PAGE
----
The goal of the study was to test the effectiveness of a cognitive-behavioral intervention to improve self-reported and objectively-measured sleep quality among older veterans with insomnia in a VA ADHC program. The intervention program involved a 4-session manualized treatment. This Sleep Intervention Program (SIP) was compared to an active Sleep Education control that also included 4 individual sessions using a randomized trial with 72 veterans. To our knowledge, this study is the first to address the unmet need for non-pharmacological treatment of sleep problems among ADHC patients. The intervention design (e.g., use of a manualized treatment that can be provided by non-psychologists) will facilitate translation into routine care and application in other similar VA programs.

Interventional
Not Provided
Allocation: Randomized
Endpoint Classification: Efficacy Study
Intervention Model: Parallel Assignment
Masking: Double Blind (Subject, Outcomes Assessor)
Primary Purpose: Treatment
  • Insomnia
  • Sleep Disorders
  • Behavioral: Sleep Intervention Program
    Sessions focused on: 1) sleep consolidation and sleep schedule optimization, 2) sleep hygiene education, 3) cognitive therapy, and 4) maintenance of sleep improvements and coping with future bouts of insomnia.
  • Behavioral: Sleep Education control
    During sessions, participants reviewed two educational brochures that focused on changes in sleep with age and sleep hygiene education.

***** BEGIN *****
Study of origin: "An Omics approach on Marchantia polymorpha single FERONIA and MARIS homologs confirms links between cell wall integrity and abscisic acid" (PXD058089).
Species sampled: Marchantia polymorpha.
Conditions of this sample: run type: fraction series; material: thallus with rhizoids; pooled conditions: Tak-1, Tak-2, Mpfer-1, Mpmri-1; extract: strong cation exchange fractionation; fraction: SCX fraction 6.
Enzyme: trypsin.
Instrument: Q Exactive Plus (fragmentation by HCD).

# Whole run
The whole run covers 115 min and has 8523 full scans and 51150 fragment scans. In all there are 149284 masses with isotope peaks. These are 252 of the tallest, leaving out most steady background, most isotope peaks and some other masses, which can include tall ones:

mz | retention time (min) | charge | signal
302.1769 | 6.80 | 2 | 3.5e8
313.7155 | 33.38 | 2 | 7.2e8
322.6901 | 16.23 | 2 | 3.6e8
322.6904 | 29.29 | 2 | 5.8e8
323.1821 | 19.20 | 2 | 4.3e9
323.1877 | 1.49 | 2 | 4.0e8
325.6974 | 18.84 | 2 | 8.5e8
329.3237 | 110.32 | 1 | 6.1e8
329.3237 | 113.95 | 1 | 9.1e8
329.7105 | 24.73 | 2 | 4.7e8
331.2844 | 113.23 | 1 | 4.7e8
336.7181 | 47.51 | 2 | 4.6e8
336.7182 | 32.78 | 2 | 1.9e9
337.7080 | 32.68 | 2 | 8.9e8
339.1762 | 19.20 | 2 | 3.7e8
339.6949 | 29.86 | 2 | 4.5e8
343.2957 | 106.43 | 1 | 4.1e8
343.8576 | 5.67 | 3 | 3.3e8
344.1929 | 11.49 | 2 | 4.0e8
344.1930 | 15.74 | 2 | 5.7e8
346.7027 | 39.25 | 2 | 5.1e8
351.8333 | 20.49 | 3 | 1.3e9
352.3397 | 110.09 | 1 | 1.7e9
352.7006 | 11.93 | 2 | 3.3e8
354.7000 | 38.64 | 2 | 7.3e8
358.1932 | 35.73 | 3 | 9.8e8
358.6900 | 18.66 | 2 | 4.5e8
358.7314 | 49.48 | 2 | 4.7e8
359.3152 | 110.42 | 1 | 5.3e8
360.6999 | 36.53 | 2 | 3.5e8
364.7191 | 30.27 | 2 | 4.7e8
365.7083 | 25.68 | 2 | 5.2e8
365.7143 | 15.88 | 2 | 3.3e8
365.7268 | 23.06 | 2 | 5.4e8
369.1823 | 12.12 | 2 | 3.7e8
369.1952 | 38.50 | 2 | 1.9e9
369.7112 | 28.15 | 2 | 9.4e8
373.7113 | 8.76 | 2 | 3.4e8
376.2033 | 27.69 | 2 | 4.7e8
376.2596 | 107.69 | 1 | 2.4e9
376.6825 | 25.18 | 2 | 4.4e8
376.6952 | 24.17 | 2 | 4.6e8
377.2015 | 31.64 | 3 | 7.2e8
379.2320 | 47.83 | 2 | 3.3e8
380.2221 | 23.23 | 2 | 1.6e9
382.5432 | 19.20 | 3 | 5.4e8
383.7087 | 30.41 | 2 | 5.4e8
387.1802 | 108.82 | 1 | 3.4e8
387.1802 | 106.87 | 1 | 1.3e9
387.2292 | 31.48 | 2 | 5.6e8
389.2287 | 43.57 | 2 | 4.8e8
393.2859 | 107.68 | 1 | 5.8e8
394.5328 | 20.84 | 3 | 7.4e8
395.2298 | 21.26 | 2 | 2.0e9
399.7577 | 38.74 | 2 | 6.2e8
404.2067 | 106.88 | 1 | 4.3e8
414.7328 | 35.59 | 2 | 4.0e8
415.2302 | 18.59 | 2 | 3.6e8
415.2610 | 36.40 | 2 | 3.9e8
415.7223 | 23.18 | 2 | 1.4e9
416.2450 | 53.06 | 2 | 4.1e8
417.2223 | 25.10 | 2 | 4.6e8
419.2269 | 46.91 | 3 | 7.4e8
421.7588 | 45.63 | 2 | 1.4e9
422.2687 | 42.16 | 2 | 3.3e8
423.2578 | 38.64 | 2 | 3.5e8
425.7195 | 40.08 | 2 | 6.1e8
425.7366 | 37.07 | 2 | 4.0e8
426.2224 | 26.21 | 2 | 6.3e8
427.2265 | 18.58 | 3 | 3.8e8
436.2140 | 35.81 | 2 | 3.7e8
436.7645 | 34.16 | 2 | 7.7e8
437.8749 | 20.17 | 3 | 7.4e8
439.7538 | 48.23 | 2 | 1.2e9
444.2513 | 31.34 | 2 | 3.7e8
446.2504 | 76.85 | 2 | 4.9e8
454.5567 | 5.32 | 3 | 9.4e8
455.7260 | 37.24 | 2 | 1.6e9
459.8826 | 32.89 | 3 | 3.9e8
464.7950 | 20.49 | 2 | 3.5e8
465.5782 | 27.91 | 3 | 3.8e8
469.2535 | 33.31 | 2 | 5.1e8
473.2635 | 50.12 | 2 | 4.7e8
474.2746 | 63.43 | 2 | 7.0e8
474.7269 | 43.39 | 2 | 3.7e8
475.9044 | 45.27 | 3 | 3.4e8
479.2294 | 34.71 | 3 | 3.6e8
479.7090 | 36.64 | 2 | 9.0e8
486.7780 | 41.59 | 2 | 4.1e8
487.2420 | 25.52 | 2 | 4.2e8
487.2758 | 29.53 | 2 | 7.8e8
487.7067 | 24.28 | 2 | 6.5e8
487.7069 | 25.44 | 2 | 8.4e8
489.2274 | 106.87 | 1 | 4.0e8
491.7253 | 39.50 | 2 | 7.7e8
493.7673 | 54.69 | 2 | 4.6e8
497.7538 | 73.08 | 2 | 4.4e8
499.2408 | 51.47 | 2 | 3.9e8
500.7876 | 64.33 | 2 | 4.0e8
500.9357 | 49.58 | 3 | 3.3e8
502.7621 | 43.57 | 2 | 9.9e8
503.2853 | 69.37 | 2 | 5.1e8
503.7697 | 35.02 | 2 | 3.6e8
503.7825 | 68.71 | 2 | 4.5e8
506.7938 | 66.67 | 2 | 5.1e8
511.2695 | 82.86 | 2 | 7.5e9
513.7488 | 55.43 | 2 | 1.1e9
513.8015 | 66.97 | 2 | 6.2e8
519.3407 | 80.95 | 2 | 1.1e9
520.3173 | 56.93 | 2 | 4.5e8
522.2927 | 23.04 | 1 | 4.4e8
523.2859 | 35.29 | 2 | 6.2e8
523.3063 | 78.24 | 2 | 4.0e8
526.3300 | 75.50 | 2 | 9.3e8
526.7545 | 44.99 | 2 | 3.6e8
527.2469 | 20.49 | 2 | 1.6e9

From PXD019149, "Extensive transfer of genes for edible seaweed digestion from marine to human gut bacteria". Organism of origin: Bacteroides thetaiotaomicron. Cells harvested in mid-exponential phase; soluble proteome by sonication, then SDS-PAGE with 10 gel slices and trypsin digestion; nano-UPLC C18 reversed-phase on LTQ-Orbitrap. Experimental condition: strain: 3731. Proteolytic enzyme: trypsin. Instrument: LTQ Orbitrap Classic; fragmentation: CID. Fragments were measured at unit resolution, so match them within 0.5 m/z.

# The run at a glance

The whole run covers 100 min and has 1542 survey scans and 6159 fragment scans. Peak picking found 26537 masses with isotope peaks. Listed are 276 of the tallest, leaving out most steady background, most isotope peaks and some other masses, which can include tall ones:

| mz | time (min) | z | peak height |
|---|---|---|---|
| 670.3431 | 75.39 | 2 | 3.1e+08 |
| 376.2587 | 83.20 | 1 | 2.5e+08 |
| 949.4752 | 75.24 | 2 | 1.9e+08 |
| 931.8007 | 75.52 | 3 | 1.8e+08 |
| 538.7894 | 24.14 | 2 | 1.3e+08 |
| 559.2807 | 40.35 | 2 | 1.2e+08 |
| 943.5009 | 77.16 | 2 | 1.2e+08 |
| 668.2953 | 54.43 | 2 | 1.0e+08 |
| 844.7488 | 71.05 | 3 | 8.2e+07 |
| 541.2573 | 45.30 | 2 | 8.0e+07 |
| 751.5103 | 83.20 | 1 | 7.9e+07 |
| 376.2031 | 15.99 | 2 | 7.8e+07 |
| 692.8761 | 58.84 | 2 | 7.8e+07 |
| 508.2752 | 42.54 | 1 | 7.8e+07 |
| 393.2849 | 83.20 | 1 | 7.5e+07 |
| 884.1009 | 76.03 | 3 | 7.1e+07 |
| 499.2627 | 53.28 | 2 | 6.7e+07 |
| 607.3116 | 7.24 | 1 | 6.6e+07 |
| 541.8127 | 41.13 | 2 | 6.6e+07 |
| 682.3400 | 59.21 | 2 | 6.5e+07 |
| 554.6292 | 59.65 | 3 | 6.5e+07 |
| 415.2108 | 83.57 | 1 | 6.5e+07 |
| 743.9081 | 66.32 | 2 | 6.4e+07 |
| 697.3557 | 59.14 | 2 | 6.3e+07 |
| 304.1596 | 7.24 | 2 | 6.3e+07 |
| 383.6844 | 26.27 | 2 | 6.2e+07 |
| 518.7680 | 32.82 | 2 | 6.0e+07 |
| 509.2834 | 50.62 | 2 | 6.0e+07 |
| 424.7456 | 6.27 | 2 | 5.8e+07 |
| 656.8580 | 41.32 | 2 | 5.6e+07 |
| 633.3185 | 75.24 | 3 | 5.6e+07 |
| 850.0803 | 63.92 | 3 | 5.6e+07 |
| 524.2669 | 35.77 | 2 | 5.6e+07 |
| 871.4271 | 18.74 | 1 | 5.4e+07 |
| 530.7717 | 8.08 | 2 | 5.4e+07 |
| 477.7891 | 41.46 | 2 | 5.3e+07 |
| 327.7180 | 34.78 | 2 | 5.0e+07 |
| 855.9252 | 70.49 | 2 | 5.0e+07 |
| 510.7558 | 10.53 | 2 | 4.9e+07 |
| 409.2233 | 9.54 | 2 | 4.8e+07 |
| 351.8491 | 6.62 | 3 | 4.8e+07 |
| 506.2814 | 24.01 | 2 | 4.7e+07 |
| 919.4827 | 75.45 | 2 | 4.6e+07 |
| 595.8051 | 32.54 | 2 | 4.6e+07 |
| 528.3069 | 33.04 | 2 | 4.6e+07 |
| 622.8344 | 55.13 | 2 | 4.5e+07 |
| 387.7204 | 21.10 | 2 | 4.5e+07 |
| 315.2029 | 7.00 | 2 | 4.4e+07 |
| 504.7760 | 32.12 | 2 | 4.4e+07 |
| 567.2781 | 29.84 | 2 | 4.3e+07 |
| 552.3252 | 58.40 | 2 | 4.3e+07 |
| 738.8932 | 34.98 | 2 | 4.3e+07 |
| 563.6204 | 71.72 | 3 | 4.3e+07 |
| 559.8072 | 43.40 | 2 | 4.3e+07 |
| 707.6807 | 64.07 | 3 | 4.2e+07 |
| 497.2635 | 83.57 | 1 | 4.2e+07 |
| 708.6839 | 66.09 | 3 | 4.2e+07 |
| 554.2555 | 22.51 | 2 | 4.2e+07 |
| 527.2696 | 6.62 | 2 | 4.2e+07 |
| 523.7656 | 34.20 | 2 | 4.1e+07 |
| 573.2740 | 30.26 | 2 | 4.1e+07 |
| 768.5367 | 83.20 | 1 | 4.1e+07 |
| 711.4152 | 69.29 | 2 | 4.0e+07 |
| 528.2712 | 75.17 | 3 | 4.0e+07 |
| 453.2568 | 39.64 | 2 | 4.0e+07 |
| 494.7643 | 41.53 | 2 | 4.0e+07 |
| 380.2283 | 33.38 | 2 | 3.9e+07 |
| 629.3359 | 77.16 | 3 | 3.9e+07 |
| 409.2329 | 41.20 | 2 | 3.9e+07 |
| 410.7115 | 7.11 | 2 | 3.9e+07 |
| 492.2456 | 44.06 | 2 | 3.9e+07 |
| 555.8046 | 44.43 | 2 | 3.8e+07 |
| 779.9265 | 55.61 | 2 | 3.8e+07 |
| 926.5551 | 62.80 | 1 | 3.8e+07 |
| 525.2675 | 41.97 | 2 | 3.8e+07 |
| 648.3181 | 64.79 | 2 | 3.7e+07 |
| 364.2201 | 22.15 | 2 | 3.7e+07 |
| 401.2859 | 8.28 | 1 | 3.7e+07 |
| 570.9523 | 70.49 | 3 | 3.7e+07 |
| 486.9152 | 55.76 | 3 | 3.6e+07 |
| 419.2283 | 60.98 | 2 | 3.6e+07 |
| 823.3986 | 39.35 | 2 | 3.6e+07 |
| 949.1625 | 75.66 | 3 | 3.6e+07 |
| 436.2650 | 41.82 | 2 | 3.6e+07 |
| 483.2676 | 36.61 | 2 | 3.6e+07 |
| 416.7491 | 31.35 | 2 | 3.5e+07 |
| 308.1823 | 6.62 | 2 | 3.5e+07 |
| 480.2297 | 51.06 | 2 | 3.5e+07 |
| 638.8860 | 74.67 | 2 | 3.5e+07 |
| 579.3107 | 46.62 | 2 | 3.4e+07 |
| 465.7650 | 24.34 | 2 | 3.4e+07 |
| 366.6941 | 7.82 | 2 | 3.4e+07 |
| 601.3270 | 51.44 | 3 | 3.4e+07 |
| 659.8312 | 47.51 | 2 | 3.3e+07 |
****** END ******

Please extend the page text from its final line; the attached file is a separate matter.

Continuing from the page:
• Experimental: SIP group
    The Sleep Intervention Program group received a sleep education program based on behavioral principles, delivered in 4 individual sessions carried out within the Adult Day Health Care program.
    Intervention: Behavioral: Sleep Intervention Program
  • Active Comparator: Control group
    The Control group received basic sleep education, delivered in 4 individual sessions carried out within the Adult Day Health Care
    Intervention: Behavioral: Sleep Education control
Not Provided

*   Includes publications given by the data provider as well as publications identified by ClinicalTrials.gov Identifier (NCT Number) in Medline.
 
Completed
72
June 2013
June 2013   (final data collection date for primary outcome measure)

Inclusion Criteria:

All of the following:

  • ADHC program participant
  • Age >= 60 years
  • Ability to communicate verbally

Exclusion Criteria:

One or more of the following:

  • Significant cognitive impairment (Mini Mental State Examination score<20)
Both
60 Years and older
No
Contact information is only displayed when the study is recruiting subjects
United States
 
NCT01259401
E7037-R
No
Department of Veterans Affairs
Department of Veterans Affairs
Not Provided
Principal Investigator: Jennifer Martin, PhD VA Greater Los Angeles Healthcare System, Sepulveda, CA
Department of Veterans Affairs
January 2015

ICMJE     Data element required by the International Committee of Medical Journal Editors and the World Health Organization ICTRP